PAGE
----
This literature review aims to highlight immunological aspects that can be attributed both to the diagnosis and treatment of MS.


It is an integrative literature review, which allows the evaluation and synthesis of evidence and knowledge about the phenomenon studied, by understanding its current state, as well as proposing effective interventions in health care. For this, six methodological steps of the review were carried out. The first stage consisted in the elaboration of the hypothesis starting from a guiding question of the research, that is, identification of the problem, search engine to be adopted and the descriptors or keywords. The second step was the establishment of inclusion and exclusion criteria for the articles to be selected to compose the sample. The third stage was an exploratory reading of the abstracts, making a pre-selection of the studies. In the fourth stage, an analytical reading of the studies was carried out in order to gather, analyze and categorize the information pertinent to the investigated problem. In the fifth stage, the results were interpreted. In the sixth and final stage, the synthesis and presentation of the identified results was promoted, as well as recommendations for further studies.

Once the theme was defined, the following guiding question was elaborated: what is the evidence in the evolution of scientific production on approaches that can modify the immune response in patients with multiple sclerosis? The research on scientific production was carried out in 2020, through a bibliographic survey in the databases of the National Institutes of Health - PubMed, Electronic Scientific Online Library - Scielo and Latin American and Caribbean Health Sciences Information System - LILACS , in order to map articles relevant to the theme. For this purpose, the keywords multiple sclerosis, encephalopathies, encephalomyelitis, immunology, macrophages, lymphocytes, interleukins, autoimmunity, isolated and in association, were used in order to find similar themes published until today. Altogether, with the association of keywords, 41 articles were found. These were filtered with respect to Portuguese, English and Spanish, publications from January 2010 to June 2020, full texts online, being case reports, case series, original articles, retrospective, prospective and observational studies, with themes related to mechanisms related to multiple sclerosis immunopathogenesis and the main check points as immunotherapeutic targets (figure 01). Literature review articles, publications before January 2010 and after December 2020, languages other than English, Portuguese or Spanish, and articles do not complete in full or with themes that did not resemble the proposal in the work were also excluded (Figure 1).


Results and Discussion

In the time frame established for this study (2010-2020), 6 publications were found and analyzed. In 2014, 2015 and 2017 1 article (50%) was published each year respectively, in 2018 there are 2 publications (33.3%) and in 2019 only 1 publication in the year (16.7%). The publications resulted from different journals: Acta Medica Iranica, MAbs, Multiple Sclerosis Journal, Frontiers in immunology, JCI insight and Proceedings of the National Academy of Sciences (PNAS). Analyzing the study places of the articles, each one was carried out in a different location, being: Iran (16.6%), Switzerland (16.6%), USA (16.6%), Canada (16.6%), Australia (16.6%) and Spain (16.6%). Multiple Sclerosis (MS) is an autoimmune and neurodegenerative disease of the Central Nervous System (CNS) The pathophysiological process basically consists of an intense inflammatory process that evolves with demyelination and axonal loss [19]. This autoimmunity that evolves with inflammation is due to the imbalance of different subsets of T cells, especially those of the Th1 and Th17 profiles [20], associated with antibodies (IgG4) against myelin peptides [21].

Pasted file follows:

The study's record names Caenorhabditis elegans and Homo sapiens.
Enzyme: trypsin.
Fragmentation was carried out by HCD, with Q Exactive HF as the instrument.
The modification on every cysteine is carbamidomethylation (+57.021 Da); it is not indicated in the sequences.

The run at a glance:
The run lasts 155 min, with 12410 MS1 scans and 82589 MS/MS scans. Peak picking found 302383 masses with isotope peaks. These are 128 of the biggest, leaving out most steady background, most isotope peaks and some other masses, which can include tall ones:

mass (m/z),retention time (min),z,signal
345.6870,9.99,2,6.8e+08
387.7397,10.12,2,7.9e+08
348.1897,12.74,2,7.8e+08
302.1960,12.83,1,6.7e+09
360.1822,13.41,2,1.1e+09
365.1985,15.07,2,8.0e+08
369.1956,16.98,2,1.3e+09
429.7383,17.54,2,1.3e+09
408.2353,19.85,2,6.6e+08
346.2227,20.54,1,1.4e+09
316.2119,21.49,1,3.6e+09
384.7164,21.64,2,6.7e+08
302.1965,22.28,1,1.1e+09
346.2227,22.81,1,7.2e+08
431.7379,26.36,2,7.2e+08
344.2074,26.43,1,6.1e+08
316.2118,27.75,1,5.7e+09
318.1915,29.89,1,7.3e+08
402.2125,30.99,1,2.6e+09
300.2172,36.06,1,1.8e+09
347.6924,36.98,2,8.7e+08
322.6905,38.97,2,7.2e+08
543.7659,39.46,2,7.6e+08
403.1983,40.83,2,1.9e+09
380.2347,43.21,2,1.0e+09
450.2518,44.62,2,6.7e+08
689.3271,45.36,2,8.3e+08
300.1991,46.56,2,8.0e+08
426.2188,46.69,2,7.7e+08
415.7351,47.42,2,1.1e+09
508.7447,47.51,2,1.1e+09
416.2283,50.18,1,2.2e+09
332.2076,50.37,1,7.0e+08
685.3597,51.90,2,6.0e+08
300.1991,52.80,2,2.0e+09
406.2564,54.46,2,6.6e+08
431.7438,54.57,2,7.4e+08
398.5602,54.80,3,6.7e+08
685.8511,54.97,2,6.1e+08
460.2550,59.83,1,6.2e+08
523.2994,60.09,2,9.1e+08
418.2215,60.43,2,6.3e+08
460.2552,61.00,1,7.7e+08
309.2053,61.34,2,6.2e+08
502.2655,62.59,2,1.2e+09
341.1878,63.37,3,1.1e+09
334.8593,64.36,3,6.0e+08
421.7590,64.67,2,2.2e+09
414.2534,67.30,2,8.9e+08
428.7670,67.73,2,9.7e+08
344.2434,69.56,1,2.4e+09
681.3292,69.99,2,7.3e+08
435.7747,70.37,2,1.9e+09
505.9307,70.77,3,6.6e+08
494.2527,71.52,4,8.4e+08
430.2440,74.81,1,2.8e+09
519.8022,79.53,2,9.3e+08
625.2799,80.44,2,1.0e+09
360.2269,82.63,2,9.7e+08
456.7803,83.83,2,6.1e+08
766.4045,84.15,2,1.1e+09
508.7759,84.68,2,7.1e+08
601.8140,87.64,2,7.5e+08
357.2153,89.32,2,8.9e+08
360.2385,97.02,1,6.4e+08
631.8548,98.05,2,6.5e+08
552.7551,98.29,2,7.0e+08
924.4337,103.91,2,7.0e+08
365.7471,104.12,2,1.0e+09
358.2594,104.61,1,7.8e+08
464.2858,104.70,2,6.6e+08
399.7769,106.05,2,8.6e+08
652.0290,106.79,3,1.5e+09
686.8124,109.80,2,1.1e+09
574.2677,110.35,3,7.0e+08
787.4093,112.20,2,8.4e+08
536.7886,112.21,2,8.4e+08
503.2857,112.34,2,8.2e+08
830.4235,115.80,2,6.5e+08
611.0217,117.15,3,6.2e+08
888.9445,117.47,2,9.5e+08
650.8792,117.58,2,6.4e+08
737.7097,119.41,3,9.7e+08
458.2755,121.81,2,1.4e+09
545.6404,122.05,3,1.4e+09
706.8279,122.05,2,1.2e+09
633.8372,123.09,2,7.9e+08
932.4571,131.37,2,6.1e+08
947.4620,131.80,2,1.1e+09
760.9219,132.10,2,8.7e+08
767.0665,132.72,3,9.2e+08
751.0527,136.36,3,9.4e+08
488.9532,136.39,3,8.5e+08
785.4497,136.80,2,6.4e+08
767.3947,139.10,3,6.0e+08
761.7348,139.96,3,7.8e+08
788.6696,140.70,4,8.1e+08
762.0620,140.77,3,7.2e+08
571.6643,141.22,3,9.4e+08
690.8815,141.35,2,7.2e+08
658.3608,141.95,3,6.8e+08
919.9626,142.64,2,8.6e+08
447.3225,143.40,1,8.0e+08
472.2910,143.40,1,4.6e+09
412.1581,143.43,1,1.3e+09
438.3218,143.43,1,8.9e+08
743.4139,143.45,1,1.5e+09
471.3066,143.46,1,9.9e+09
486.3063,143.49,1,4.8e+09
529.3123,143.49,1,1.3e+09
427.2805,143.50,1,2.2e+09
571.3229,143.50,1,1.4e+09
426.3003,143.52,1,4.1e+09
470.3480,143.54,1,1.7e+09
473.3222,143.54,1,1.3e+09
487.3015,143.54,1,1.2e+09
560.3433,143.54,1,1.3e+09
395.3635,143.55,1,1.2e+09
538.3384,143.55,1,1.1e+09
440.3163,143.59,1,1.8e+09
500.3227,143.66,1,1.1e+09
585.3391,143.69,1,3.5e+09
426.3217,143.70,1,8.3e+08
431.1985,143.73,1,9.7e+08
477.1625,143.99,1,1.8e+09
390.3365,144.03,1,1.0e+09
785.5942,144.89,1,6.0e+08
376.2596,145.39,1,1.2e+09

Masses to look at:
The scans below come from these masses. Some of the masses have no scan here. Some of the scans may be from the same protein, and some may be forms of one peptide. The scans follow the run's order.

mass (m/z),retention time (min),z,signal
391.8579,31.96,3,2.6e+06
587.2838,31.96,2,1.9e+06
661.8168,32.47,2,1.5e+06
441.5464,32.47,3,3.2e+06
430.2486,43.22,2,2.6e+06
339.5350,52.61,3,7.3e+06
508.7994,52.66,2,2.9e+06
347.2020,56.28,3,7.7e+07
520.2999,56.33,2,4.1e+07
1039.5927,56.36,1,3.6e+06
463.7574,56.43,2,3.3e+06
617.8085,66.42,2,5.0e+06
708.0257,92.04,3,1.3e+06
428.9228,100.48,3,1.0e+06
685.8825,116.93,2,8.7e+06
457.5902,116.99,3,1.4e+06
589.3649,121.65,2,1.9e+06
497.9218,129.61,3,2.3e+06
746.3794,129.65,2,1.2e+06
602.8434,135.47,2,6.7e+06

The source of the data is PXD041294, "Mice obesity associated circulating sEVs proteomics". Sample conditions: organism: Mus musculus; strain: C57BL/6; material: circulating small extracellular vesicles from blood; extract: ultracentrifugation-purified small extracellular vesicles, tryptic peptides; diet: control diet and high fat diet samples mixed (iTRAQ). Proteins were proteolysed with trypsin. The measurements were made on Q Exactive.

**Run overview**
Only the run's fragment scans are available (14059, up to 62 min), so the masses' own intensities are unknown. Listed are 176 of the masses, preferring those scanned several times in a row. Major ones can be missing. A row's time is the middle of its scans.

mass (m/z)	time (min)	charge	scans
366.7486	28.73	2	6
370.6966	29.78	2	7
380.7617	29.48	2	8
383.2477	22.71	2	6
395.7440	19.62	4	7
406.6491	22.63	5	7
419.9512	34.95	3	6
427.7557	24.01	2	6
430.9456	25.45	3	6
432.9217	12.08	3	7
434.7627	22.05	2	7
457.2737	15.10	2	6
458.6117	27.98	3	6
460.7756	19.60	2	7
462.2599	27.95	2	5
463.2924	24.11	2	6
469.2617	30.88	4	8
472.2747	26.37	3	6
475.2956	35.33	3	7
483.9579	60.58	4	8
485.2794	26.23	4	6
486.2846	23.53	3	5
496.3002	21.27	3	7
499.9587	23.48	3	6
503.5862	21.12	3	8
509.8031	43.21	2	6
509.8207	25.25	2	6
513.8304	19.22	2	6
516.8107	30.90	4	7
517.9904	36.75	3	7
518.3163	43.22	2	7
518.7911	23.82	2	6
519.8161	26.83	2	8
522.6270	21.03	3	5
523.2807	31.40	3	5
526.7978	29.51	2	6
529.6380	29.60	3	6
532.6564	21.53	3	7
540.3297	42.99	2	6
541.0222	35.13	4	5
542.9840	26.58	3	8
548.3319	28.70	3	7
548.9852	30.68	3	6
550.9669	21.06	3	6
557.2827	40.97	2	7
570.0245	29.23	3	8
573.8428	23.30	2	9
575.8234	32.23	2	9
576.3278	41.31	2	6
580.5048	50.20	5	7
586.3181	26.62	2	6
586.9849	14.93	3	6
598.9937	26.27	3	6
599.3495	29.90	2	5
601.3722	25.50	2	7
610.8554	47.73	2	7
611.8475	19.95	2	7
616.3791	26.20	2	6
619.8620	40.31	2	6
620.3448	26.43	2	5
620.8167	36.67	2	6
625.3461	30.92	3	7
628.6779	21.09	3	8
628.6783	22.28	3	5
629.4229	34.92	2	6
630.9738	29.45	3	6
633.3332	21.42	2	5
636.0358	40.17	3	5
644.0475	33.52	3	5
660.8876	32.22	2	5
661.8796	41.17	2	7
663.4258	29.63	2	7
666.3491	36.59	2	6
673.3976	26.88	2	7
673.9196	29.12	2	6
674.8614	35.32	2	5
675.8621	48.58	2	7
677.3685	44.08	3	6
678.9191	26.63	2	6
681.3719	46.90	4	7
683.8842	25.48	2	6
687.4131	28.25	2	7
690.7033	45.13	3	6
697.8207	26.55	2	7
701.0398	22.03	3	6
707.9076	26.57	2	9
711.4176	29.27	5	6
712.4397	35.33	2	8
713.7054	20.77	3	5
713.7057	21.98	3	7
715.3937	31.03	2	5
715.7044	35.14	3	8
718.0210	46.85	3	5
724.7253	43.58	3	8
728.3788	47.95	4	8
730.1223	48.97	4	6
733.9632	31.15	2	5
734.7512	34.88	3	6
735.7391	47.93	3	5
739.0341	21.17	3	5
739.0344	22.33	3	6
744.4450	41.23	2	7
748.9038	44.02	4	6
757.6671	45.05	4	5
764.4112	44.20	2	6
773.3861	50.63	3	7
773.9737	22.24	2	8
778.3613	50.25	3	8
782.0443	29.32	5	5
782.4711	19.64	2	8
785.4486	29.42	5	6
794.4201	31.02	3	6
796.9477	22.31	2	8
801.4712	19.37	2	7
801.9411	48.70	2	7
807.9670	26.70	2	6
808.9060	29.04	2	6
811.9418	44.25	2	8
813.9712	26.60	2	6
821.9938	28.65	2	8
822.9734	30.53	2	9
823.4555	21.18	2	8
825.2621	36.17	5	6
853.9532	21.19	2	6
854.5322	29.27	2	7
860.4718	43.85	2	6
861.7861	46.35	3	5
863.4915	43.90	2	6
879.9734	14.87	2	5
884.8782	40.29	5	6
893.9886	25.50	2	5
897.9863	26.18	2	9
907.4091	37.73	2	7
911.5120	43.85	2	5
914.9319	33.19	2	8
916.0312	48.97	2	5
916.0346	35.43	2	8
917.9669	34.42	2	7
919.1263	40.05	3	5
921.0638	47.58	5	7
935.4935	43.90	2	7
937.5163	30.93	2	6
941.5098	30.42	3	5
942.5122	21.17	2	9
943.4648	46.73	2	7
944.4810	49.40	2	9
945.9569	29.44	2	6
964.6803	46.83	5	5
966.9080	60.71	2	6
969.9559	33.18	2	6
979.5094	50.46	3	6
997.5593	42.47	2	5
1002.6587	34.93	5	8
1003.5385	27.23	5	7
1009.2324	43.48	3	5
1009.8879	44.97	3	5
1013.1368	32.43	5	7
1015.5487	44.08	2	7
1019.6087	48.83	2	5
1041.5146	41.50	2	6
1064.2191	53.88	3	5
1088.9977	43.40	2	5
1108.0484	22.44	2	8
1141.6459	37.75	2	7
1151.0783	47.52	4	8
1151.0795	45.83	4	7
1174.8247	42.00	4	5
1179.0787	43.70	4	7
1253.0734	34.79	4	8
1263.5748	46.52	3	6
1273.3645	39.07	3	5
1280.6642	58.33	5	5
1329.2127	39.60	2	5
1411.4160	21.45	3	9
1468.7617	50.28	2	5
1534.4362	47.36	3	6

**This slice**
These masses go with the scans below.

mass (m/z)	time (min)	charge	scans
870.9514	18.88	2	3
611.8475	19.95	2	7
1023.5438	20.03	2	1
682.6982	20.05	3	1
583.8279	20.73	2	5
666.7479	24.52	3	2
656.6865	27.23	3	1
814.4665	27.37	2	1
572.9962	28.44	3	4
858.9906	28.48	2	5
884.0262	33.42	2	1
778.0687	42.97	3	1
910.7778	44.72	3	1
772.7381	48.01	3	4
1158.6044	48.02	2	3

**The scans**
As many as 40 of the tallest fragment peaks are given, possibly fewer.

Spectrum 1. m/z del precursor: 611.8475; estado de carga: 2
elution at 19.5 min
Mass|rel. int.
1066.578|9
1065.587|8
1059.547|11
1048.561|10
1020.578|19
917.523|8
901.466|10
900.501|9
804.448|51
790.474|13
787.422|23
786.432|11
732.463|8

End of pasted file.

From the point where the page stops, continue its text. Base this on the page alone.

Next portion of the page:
Thus, currently, different aspects that explain this pathophysiology from infectious processes, autoimmune processes and genetic mutations. Based on these understandings, therapeutic measures have been developed, even if experimental, that can be used effectively for the clinical improvement of patients. An example of this is the clinical trial carried out with 13 patients, in which 10 received a complete therapeutic plan with specific T cells for the Epstein Barr virus (EBV), 4 with T cells with weak reactivity to the virus and 6 with high reactivity to the virus. Among those who received the dose of high reactivity, all had objective symptomatic neurological improvement, associated with reduction and fatigue. As for those who received low reactivity, only 25% showed improvement similar to the other group [22]. This is explained because in other studies it has been shown that EBV-specific T cell therapy should kill EBV-infected B cells in the CNS and thus prevent disease progression and lead to clinical improvement. And the relationship with MS is that EBV infection may be the precursor to the inflammatory process in the CNS [22]. In this perspective of devising a method of symptom improvement and even reaching the cure of MS, a Canadian clinical study, in phase 2, with 24 individuals, evaluated the autologous transplantation of hematopoietic stem cells to treat the aggressive form of MS. The researchers found that there was an increase in Natural Killers (NK) cells providing initial co-stimulation that supports the induction of a Th17 response, but followed by cytotoxicity which limits these cells. Thus, these data suggest that the rapid reconstitution of NK cells after transplantation contributes to suppressing the resurgence of Th17 cells and thus reducing the inflammatory process, which is at the heart of MS [20]. In this sense of suppression of T cells for remission and treatment of MS, a North American study, randomized double blind clinical study, with 123 individuals, evaluated the efficacy and safety of the co-stimulatory block made by the CTLA4-Ig fusion protein abatacept, when associated with T lymphocyte in MS. In general, there was neither clinical improvement nor reduction in the number of classic lesions on magnetic resonance imaging of the skull. However, since there was no worsening of the patients’ condition or the appearance of new lesions, these antibodies are potentially effective and there is a need for further studies [23].